Figure 2: Closing the stable door: UK government balance and employment
Investment advice: we have been less positive on UK securities than on those in continental Europe, and indeed on developed markets generally. If anything, our wariness of UK government bonds (gilts) has increased in the last month, while our sentiment towards stocks has improved.
Our caution on gilts has nothing to do with the UK government’s creditworthiness, and everything to do with valuation and inflation risk. Even Moody’s does not expect the UK government to come close to defaulting on its nominal obligations; an Aa1 rating is still the second-strongest rating there is. But most gilts are trading well above par value, and yields are firmly below current and prospective inflation rates (the UK’s track record on inflation remains the worst among the old G7). If UK growth revives a little – and risk appetite with it – investors in gilts face potentially considerable mark-to-market volatility.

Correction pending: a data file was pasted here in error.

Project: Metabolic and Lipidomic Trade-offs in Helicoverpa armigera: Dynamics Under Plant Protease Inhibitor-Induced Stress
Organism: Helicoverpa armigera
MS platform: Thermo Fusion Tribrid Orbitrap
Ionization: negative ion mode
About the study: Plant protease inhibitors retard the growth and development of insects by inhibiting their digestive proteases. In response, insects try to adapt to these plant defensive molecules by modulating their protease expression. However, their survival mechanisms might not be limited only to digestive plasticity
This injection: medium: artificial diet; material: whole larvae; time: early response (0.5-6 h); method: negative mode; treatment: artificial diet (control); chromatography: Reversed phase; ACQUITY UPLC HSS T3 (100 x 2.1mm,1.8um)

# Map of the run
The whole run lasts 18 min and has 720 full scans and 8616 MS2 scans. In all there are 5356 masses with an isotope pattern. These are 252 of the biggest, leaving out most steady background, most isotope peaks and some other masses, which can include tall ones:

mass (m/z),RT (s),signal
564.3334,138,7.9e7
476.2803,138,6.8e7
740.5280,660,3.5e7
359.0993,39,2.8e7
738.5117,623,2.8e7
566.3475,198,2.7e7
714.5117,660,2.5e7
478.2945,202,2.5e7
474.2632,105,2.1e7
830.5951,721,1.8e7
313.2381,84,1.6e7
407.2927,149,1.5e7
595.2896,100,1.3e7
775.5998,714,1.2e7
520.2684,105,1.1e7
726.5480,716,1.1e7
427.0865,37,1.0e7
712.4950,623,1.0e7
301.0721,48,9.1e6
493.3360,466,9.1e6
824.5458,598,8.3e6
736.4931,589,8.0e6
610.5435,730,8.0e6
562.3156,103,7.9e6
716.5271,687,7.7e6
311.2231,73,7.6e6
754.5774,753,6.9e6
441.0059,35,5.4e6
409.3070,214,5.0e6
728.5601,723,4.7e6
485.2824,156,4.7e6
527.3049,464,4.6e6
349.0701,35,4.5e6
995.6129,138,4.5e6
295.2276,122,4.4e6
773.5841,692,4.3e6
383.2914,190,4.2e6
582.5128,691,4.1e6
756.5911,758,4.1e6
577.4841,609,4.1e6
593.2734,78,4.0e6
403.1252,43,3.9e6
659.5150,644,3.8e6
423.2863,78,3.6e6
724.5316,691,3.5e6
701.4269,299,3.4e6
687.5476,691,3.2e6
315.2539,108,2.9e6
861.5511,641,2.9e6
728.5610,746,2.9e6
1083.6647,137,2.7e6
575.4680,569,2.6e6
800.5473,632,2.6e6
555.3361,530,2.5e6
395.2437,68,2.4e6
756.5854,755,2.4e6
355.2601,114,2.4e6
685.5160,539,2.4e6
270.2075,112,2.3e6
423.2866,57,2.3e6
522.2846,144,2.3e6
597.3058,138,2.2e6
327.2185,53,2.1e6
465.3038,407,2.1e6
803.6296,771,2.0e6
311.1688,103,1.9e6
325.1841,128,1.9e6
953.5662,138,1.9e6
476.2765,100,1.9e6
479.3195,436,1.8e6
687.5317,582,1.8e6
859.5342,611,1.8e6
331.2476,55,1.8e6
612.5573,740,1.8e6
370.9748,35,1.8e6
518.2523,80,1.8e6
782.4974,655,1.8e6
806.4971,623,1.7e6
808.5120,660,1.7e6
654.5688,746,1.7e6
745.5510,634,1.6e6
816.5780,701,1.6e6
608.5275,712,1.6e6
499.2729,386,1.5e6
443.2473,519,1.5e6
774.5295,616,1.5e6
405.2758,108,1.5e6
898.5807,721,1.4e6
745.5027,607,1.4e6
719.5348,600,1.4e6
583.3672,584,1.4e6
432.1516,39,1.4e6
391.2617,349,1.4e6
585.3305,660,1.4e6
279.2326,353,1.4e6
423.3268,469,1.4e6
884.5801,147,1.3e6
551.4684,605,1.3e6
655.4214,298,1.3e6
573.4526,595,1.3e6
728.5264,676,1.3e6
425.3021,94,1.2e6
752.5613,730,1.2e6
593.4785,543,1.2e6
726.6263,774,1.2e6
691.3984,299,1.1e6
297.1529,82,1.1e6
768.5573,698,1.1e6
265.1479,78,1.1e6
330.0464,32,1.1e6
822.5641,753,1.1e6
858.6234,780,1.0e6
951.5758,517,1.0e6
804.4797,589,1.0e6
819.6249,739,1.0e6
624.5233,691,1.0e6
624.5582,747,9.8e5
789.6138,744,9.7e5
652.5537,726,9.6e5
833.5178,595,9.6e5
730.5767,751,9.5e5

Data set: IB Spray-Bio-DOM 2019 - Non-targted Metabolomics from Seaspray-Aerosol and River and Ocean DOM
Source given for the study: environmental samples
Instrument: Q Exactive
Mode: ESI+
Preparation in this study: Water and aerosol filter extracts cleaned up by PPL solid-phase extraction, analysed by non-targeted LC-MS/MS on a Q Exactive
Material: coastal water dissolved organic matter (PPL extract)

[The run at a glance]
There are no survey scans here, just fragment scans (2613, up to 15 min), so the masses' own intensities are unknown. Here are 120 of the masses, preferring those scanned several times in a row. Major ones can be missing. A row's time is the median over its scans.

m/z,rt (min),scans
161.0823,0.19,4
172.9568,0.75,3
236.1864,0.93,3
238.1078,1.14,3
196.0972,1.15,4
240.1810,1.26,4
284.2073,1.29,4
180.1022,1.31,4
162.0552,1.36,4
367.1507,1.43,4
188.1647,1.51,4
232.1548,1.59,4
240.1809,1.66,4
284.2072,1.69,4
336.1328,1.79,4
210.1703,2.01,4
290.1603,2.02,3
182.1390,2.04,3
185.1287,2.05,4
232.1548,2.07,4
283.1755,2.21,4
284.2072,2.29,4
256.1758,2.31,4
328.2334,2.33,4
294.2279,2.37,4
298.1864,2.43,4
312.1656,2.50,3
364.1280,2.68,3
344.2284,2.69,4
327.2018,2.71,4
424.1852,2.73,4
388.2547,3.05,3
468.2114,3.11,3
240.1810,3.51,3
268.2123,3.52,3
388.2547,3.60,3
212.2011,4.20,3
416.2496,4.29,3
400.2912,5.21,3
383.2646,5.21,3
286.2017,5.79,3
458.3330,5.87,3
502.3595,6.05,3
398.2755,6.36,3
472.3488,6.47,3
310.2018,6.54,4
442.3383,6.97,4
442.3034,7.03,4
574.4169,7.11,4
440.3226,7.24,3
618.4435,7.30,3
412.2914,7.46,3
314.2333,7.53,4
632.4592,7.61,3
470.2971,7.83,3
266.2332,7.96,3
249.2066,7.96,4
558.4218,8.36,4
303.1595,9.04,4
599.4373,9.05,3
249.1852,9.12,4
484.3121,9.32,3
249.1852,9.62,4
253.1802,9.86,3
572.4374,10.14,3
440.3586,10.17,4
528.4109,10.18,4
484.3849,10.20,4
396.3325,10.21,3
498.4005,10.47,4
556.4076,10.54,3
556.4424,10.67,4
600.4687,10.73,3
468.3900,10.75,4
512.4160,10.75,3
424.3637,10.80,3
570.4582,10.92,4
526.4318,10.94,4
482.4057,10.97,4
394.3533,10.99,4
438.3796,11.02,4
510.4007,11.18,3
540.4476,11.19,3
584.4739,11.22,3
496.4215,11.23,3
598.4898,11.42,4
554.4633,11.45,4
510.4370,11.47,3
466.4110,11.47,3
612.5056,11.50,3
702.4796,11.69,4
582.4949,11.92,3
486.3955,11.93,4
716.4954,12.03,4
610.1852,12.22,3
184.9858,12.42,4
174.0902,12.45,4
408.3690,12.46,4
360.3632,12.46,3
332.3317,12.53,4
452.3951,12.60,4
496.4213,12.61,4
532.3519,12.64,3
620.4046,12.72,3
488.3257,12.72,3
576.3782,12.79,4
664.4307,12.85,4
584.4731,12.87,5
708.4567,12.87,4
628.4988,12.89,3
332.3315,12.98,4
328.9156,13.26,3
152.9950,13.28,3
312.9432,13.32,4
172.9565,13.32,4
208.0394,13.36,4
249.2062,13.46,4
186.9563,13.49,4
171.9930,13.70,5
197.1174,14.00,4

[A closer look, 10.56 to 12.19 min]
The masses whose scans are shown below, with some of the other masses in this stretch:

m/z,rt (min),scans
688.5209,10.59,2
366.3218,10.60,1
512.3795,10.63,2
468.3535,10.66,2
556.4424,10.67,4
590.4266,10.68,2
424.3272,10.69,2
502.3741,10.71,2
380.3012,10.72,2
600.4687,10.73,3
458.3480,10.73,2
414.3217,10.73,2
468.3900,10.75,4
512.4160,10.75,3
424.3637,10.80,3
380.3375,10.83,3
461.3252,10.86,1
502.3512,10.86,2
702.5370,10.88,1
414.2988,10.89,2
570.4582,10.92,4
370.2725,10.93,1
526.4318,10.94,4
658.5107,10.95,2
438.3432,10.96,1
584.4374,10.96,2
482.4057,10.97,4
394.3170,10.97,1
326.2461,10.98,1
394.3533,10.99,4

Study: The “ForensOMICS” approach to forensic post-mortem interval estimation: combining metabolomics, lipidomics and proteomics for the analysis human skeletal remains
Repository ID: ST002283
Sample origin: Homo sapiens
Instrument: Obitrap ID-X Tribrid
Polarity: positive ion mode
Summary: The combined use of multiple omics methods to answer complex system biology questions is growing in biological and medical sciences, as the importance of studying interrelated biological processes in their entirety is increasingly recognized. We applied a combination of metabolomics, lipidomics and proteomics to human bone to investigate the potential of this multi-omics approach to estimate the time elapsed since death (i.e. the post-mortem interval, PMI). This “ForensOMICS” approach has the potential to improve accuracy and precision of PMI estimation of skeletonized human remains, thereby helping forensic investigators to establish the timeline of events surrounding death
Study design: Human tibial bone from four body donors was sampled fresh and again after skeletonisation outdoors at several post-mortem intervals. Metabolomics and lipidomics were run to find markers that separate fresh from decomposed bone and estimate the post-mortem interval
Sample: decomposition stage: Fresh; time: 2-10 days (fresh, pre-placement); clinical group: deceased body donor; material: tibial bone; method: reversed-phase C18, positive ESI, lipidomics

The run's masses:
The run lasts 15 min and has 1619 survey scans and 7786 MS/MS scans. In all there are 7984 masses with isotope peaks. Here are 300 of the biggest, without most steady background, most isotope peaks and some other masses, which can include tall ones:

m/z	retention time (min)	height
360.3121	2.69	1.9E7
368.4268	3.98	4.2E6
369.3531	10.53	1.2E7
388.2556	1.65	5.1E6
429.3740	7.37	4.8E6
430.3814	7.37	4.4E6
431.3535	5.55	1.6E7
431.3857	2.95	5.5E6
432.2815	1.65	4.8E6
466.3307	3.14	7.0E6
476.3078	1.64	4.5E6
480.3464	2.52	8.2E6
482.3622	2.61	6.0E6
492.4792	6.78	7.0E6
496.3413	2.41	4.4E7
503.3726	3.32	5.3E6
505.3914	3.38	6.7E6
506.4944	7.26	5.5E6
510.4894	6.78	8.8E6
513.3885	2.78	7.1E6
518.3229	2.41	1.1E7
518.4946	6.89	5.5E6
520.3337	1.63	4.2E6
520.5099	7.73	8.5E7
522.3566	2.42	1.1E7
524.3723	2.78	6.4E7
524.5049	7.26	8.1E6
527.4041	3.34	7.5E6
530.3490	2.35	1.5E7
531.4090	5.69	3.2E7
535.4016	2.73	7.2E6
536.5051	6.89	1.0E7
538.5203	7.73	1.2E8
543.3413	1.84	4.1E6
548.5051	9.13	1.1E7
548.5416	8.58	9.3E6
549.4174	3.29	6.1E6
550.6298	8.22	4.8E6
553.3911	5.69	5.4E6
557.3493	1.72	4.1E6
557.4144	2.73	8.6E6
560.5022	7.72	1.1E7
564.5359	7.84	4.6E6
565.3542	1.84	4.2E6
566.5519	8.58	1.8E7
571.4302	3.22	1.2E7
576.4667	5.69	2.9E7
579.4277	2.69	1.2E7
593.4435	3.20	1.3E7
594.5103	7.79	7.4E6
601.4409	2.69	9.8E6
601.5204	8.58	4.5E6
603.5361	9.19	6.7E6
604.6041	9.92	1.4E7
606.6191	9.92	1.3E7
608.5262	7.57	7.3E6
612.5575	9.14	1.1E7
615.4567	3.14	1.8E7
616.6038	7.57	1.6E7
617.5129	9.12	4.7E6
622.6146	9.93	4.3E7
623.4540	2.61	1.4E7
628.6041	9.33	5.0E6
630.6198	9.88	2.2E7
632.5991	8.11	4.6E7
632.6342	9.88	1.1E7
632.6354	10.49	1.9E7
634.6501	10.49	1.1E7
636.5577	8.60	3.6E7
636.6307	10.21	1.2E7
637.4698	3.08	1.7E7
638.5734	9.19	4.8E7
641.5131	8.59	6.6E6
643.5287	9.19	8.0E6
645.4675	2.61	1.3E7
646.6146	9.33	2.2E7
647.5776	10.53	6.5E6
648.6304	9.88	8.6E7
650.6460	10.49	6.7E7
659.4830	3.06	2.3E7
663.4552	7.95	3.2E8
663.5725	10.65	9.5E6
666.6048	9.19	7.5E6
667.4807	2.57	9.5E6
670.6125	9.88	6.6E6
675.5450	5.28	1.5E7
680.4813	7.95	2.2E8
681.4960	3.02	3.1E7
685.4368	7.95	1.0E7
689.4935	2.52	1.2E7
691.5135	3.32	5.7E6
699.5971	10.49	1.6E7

The currency still looks vulnerable, near term, but talk of a sterling “crisis” is premature. There is no fixed peg that needs to be defended, and the currency was inexpensive to begin with. Moreover, the scale of the recent disappointment on growth, the order of magnitude of the inflation in prospect, and now the fiscal deficit itself are, in our view, not large enough to trigger a major sell-off. Much bad news is likely already in the price, and we expect sterling to recover against the euro in the second half of the year.
In the meantime, investors worried about foreign exchange risk and familiar with derivatives might consider hedging – or simply ensure, as we advise, that they hold a balanced portfolio that includes a healthy weighting in blue-chip equities. Those stocks needn’t be listed overseas: large UK listed-companies are among the most international on the global exchanges. While their prices, therefore, are quoted in sterling, they are driven by the global markets that generate the bulk of their profits.